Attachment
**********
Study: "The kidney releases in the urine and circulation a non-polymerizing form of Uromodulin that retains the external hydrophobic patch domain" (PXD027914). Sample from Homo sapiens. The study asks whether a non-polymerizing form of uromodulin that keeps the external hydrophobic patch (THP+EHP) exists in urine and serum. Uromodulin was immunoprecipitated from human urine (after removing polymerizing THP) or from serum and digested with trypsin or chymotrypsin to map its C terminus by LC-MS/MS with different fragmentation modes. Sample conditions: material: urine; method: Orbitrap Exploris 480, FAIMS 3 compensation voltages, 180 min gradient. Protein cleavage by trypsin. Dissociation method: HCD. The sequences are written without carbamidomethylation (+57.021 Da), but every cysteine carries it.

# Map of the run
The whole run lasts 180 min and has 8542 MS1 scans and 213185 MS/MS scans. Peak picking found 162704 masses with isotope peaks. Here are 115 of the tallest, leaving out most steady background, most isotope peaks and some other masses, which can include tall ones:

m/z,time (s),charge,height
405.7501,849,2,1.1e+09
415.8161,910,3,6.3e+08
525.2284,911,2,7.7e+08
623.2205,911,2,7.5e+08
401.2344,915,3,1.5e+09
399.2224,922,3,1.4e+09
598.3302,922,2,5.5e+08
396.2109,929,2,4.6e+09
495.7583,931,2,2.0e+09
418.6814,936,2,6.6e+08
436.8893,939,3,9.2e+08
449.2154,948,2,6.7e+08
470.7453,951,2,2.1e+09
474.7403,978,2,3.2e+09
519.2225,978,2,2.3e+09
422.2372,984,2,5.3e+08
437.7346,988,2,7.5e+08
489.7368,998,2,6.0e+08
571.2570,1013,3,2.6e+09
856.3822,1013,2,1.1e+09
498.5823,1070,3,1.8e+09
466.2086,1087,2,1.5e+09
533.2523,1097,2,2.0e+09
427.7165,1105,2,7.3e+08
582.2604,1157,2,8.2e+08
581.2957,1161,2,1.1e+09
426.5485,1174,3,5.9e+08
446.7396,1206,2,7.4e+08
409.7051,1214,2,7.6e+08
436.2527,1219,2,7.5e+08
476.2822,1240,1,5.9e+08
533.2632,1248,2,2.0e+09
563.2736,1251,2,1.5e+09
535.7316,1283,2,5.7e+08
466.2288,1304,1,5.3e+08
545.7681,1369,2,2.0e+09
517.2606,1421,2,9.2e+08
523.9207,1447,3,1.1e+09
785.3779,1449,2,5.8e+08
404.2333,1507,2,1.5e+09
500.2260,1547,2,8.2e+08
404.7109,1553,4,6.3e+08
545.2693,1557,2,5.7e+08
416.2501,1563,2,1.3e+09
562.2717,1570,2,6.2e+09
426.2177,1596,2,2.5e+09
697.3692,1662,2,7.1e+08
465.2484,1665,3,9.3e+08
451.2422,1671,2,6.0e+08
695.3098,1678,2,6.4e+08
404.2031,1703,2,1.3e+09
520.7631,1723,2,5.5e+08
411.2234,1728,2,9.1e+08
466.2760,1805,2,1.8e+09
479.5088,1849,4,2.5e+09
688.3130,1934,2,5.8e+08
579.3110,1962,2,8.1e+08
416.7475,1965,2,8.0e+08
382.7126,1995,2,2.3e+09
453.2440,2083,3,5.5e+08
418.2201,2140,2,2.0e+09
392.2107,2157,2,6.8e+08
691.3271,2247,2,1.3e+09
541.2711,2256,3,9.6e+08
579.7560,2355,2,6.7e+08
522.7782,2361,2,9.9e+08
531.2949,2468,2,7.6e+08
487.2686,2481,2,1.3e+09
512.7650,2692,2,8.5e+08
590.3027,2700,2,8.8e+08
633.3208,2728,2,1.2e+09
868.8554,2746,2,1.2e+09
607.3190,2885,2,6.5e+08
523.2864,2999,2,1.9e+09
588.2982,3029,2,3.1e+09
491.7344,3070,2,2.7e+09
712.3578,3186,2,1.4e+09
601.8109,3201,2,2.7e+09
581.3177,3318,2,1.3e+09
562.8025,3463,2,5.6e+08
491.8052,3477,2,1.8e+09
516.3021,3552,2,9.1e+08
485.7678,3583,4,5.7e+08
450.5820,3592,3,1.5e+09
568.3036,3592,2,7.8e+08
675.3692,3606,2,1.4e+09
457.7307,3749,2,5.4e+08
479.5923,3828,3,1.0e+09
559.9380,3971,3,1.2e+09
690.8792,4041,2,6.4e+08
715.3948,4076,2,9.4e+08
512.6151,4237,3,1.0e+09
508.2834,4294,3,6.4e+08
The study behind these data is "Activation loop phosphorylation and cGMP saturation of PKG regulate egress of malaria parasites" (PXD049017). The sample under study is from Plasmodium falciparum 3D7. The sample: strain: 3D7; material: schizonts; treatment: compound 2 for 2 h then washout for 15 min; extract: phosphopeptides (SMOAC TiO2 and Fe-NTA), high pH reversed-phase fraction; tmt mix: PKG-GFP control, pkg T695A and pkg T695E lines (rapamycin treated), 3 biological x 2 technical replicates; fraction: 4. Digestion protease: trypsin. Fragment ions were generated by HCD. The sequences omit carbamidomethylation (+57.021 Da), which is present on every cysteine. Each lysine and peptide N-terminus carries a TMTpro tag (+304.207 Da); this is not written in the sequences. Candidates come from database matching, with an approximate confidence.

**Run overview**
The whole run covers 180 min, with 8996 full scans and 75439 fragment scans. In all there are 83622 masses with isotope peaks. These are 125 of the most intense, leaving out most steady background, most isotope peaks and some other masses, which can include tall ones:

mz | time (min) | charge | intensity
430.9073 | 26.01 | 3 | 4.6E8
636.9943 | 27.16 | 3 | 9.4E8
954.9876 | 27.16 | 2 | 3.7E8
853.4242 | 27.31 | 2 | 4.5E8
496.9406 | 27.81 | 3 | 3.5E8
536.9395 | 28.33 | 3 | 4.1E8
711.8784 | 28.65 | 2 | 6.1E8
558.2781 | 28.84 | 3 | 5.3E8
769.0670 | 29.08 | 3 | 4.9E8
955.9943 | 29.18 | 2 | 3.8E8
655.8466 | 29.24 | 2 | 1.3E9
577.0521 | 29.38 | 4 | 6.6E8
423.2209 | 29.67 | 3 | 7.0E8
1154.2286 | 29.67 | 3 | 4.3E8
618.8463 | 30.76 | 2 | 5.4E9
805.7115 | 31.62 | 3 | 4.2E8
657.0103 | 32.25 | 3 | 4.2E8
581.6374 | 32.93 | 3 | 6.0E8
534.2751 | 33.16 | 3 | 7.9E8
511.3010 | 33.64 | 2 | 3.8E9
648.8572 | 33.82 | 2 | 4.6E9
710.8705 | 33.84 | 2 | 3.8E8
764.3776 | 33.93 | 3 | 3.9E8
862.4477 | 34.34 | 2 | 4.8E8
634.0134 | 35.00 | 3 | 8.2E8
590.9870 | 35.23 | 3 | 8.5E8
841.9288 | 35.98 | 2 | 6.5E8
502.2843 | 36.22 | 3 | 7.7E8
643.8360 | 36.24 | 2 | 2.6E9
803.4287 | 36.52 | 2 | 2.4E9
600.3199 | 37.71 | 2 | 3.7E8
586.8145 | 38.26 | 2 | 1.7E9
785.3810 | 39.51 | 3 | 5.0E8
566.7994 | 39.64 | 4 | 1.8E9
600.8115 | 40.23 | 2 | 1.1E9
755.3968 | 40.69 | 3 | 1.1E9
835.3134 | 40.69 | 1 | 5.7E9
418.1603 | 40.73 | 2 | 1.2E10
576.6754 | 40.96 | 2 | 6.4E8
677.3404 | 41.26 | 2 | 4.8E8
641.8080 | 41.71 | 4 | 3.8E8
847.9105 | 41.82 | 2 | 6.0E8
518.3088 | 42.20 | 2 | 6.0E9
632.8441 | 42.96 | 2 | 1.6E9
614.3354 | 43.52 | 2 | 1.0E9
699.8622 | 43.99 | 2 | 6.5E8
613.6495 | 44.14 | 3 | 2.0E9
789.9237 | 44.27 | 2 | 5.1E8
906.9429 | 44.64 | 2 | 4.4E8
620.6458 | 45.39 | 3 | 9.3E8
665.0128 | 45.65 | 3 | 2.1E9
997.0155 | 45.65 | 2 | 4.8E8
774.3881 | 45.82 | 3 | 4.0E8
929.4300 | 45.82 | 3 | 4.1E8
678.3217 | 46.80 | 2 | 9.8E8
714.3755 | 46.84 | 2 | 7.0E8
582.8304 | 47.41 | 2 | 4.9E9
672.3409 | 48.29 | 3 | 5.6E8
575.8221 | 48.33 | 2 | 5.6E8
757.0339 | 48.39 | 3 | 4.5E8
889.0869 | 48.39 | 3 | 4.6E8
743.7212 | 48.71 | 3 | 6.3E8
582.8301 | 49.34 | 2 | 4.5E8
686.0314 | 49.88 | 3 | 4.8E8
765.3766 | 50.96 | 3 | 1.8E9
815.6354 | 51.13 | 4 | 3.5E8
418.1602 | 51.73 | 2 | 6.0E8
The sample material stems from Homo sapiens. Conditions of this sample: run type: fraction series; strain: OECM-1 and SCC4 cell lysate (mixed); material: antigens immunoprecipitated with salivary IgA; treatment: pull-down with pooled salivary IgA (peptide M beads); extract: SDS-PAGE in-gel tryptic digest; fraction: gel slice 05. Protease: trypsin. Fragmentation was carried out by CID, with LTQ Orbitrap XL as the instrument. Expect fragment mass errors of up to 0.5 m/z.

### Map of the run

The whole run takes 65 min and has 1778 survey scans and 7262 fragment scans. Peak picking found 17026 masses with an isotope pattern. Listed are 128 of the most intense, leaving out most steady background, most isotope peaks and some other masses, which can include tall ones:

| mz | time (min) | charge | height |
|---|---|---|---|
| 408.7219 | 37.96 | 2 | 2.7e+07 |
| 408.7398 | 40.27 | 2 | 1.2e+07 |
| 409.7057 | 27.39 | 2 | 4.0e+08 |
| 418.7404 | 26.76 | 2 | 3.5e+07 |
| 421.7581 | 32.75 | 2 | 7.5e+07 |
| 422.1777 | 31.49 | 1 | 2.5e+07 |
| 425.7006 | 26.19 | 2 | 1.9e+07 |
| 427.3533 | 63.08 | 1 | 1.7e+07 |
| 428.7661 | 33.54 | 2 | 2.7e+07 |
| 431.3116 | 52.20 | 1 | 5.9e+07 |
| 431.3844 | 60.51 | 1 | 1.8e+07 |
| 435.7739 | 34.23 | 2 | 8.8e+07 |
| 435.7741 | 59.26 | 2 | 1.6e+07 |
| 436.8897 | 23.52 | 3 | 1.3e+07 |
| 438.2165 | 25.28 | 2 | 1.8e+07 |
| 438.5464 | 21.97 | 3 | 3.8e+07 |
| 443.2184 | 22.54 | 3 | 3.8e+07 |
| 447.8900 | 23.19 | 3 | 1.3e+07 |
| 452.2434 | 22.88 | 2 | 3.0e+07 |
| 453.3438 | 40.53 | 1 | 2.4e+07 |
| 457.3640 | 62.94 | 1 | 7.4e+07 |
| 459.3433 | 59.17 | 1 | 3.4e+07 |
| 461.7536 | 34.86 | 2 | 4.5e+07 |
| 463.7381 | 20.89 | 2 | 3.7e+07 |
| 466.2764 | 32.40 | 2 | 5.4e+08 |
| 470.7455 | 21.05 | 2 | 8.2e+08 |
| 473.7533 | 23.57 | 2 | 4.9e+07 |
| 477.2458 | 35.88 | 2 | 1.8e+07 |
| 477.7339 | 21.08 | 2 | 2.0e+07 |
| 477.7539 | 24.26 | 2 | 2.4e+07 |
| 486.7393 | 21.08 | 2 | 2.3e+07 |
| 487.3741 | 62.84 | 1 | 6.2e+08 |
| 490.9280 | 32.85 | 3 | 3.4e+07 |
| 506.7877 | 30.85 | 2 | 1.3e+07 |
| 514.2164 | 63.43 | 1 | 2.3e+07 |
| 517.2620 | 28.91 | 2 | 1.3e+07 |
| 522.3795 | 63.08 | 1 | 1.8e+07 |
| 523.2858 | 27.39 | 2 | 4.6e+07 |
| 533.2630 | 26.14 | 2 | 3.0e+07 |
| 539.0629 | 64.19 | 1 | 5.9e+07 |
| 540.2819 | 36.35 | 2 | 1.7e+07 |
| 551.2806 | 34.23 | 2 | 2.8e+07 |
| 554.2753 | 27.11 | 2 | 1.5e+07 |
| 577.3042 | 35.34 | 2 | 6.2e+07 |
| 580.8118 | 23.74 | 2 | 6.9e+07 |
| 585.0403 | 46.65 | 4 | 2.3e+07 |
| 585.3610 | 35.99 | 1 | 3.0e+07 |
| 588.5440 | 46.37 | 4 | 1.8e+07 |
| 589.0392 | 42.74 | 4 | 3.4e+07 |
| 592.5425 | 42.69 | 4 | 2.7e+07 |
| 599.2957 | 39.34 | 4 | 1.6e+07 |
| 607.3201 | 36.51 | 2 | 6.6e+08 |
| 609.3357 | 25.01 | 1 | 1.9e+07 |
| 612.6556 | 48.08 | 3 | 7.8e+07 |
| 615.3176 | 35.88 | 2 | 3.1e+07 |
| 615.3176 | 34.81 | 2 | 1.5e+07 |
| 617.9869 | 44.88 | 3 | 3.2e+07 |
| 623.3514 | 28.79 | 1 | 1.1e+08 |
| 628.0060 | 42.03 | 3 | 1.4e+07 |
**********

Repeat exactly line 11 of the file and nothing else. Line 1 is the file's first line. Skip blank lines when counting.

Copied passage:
598.3302,922,2,5.5e+08